Admittedly, the scope screenshots were made with i2cslow64, while the code says i2cfast64. Since the data sheets do not state slow mode compatibility explicitly, I'm using fast mode for testing, but I don't have a scope fast enough to catch the entire communication. I can see, however, that there is still no ack pulse also for fast mode. Also, I'm using em64 to ramp up the power supply rise time, which seems to be the simplest solution to the possible problem.

/Edmunds
 
Last edited:

hippy

Technical Support
Staff member
#23
In your first logic trace, sending the device address, there doesn't appear to be an ACK in response to that.

Probably because you are using a $5E address (7-bit?) when I thought we had established it was on $BC.

I2C.jpg - Click to enlarge

I would start by trying $BC, running at default PICAXE speed, having a PAUSE 1000 as the first line, using I2CSLOW, and seeing if that elicits any ACK response. I would also try with the module powered direct from the +V supply.

If there is a response then it is probably working just as well no matter how the datasheet may describe it as having special requirements.
 
Last edited:

hippy

Technical Support
Staff member
#24
Code:
[color=Navy]#picaxe [/color][color=Black]40x2[/color]

[color=Blue]Symbol SDApin [/color][color=DarkCyan]= [/color][color=Blue]C.3
Symbol SCLpin [/color][color=DarkCyan]= [/color][color=Blue]C.4[/color]
On a 40X2 C.3 is SCL, C.4 is SDA. But it shouldn't matter because the pull-ups will keep SDA and SCL high at start up.
 

hippy

Technical Support
Staff member
#25
This program identifies I2C devices on the bus using bit-banging. It was designed for identifying Wii controllers but should also find anything else. You will have to adjust all the SDA and SCL related pin numbers for a 40X2, plus #TERMINAL 9600, and you might have to comment out "Gosub VoltCheck" and PULLUP command.

Code:
; **************************************************************************
; *                                                                        *
; *  Find Devices on I2C Bus                                 IDENTIFY-003  *
; *                                                                        *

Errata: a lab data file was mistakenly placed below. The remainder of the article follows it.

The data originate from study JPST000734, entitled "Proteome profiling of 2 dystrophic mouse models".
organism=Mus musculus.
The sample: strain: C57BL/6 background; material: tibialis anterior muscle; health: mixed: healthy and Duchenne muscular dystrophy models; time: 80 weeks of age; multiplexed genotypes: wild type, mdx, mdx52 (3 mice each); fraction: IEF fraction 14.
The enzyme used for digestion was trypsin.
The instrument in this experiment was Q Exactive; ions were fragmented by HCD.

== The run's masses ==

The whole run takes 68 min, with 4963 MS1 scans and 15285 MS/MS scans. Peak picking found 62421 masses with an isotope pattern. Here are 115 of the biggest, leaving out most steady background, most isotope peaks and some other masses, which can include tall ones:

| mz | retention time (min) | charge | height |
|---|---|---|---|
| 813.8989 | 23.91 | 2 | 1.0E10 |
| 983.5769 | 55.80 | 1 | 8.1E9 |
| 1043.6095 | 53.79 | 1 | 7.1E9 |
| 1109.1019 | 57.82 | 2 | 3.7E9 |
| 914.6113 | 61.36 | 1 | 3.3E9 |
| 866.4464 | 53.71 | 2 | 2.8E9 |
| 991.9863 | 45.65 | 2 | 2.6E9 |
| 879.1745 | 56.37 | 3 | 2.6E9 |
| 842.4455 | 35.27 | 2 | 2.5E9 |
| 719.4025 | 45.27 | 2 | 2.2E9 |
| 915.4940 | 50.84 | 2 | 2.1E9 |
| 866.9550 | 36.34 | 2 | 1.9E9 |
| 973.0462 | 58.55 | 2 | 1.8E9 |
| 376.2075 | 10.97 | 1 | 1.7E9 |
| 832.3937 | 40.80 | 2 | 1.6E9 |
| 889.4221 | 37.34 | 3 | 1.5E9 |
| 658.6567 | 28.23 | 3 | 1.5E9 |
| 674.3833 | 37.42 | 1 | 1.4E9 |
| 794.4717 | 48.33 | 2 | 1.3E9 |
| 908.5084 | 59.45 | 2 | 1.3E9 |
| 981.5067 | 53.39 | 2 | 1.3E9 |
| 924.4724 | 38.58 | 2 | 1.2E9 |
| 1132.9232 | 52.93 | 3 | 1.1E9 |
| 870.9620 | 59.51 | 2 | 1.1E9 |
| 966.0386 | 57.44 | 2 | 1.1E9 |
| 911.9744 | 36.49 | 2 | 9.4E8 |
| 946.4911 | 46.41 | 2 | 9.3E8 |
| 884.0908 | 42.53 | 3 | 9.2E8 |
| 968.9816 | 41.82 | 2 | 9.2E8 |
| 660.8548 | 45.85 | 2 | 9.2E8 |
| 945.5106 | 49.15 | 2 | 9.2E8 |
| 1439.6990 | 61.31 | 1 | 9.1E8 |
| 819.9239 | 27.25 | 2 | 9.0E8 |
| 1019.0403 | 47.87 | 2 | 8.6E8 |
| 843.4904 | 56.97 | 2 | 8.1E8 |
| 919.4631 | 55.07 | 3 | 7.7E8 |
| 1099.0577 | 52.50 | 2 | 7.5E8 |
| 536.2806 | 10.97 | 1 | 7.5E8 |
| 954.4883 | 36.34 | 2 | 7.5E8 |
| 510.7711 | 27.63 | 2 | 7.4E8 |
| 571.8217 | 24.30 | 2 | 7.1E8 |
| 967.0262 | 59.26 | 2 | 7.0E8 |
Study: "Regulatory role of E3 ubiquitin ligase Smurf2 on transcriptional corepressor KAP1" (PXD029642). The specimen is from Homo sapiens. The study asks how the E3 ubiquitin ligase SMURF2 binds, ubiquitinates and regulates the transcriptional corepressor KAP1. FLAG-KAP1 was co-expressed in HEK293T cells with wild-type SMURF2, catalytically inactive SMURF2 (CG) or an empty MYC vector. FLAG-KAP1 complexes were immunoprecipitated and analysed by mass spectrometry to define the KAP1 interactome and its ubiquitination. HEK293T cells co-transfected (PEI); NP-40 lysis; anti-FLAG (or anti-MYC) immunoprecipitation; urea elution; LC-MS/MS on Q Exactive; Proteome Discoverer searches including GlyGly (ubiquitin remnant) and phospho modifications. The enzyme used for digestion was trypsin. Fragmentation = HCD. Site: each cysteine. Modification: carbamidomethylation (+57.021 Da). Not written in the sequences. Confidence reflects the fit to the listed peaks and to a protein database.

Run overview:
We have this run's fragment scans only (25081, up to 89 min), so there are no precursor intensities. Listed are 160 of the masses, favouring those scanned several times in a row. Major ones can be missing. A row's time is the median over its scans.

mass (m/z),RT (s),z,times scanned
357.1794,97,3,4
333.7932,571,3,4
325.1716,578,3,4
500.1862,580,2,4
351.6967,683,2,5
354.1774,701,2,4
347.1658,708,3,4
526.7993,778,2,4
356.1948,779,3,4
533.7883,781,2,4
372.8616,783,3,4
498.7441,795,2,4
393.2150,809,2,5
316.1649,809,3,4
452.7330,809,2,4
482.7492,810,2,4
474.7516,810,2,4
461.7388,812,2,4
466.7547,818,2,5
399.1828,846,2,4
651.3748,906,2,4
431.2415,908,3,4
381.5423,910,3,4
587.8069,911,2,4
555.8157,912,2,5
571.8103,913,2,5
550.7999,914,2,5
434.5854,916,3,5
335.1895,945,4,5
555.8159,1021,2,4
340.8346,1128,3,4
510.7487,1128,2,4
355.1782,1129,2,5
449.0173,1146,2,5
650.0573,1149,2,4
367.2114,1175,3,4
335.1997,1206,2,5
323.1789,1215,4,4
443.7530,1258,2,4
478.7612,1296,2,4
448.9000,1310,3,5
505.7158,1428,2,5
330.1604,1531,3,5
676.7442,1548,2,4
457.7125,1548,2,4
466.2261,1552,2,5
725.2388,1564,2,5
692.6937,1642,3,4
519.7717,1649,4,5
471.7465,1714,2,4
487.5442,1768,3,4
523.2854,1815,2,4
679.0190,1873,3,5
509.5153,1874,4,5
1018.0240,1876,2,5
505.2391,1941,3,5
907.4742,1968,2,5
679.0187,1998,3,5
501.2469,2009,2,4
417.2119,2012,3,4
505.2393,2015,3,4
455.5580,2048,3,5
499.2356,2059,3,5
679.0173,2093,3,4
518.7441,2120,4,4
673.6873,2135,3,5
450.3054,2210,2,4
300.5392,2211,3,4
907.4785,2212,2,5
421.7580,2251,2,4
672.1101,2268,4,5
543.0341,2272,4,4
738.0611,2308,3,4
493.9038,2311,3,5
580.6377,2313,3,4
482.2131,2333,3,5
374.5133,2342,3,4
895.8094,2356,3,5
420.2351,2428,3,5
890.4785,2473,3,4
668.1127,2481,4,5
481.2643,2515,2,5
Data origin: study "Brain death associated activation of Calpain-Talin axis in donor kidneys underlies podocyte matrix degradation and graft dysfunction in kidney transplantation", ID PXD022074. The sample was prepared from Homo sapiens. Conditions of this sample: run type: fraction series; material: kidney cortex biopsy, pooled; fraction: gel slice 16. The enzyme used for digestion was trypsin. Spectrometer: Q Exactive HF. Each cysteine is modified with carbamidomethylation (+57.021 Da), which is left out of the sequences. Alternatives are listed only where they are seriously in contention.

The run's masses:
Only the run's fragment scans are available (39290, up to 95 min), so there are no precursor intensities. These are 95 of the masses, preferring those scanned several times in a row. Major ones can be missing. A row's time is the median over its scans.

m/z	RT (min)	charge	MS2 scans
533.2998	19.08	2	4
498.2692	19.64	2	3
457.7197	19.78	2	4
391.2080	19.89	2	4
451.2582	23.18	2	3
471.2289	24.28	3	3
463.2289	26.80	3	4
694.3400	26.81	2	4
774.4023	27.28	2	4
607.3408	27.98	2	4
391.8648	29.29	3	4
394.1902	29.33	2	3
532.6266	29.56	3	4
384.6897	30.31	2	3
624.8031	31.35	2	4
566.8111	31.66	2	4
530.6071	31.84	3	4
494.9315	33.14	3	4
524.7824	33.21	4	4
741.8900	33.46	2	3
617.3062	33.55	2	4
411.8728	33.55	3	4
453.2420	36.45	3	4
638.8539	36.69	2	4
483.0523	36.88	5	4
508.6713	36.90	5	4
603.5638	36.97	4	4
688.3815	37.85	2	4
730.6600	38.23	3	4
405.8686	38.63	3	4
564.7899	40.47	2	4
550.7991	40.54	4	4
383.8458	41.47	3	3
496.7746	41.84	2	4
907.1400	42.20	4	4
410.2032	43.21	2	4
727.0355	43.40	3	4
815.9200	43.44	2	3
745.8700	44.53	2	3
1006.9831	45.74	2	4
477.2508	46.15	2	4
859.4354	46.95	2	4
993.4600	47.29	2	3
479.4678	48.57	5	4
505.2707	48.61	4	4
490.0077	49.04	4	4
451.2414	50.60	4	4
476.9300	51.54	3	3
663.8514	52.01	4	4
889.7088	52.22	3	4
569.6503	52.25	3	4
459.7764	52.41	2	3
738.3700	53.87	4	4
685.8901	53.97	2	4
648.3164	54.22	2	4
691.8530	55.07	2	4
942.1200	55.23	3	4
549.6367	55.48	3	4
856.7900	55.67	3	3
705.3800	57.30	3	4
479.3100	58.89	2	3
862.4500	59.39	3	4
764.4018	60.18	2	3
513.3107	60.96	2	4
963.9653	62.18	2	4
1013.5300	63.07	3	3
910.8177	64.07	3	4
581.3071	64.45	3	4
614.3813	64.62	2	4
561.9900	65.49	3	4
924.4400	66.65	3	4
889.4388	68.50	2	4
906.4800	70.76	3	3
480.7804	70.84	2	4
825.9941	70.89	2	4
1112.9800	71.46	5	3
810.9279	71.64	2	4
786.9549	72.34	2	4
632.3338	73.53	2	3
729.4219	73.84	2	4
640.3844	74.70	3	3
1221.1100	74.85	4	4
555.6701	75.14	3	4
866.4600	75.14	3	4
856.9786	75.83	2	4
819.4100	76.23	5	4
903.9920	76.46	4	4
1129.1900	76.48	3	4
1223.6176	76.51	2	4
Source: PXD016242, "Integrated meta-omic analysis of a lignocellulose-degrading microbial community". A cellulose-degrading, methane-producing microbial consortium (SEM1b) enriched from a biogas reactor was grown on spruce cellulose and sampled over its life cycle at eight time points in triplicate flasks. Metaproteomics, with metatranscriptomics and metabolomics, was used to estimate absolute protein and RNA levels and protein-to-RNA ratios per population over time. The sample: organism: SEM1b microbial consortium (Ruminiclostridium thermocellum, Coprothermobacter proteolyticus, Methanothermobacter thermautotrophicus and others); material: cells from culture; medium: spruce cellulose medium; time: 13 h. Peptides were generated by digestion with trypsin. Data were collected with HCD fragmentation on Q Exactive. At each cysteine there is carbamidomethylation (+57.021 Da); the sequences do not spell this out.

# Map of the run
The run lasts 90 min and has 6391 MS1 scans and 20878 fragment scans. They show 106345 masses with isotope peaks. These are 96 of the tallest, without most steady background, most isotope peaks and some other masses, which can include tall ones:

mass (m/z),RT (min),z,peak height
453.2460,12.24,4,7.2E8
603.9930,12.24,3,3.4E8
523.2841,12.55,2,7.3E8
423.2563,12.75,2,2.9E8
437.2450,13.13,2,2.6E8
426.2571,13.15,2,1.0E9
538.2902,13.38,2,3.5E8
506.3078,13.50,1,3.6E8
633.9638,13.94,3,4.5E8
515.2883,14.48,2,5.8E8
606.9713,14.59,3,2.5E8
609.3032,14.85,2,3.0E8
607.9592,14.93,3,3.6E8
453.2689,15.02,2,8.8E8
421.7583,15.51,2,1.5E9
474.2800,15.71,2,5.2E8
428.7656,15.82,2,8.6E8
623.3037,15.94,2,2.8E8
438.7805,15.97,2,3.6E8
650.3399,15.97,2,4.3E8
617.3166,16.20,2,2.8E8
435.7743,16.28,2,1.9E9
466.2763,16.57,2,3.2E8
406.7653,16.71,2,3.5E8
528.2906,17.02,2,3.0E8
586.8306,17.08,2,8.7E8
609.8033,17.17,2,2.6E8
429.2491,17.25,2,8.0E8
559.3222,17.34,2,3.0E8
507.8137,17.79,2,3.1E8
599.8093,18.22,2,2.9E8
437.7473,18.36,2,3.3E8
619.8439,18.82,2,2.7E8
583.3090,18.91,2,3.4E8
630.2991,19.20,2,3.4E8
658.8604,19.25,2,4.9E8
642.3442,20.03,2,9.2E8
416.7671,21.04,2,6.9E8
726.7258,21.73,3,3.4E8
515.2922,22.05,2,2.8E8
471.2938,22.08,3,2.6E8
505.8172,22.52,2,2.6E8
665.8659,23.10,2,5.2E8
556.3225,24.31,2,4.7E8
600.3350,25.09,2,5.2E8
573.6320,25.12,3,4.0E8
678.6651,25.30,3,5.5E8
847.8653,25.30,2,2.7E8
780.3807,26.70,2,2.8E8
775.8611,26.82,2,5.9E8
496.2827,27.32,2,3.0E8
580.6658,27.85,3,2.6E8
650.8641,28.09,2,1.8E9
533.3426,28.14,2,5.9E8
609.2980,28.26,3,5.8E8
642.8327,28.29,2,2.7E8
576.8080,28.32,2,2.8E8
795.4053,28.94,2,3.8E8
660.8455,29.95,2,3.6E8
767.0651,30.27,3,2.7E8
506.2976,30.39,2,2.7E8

; **************************************************************************

#Picaxe 08M2
#No_Data
#Terminal 4800

;        .-----_-----.              To Controller
; 3V3 ---| V+     0V |--- 0V             .-.
;       -| SI    C.0 |-          .------>|O| PWR
;    .---| C.4   C.1 |--- SCL ---|-------|O| SCL
;    |  -| C.3   C.2 |--- SDA ---|-------|O| SDA
;    |   `-----------'           |   .---|O| 0V
;    `---------------------------'  _|_  `-'
;                    
; Nunchuck includes 1K8 pull-ups on SDA and SCL
; PICAXE uses internal pull-ups so externals are not needed

Symbol SCL = C.1 : Symbol pinSCL = pinC.1
Symbol SDA = C.2 : Symbol pinSDA = pinC.2
Symbol PWR = C.4

; **************************************************************************
; *                                                                        *
; *  Main Program                                                          *
; *                                                                        *
; **************************************************************************

PowerOnReset:
  Pause 2000
  Gosub VoltCheck
  PullUp %000110
  High PWR
  Pause 1000

MainLoop:
  Do
    SerTxd( CR, LF, "Looking for Devices ...", CR, LF )
    Gosub FindDevices
    Pause 5000
  Loop

; **************************************************************************
; *                                                                        *
; *  Check PSU Voltage                                                     *
; *                                                                        *
; **************************************************************************

VoltCheck:
  Do
    CalibAdc10 w0
    w0 = 52378 / w0 * 2
    BinToAscii w0, b15,b14,b13,b12,b11
    SerTxd( "Vpsu = ", b13,".",b12,b11, "V")
    Select Case w0
      Case < 320 : SerTxd( " : Voltage < 3.2V" ) : Pause 500
      Case > 340 : SerTxd( " : Voltage > 3.4V" ) : Pause 500
    End Select
    serTxd( CR, LF )
  Loop Until w0 >= 320 And w0 =< 340
  Return

; **************************************************************************
; *                                                                        *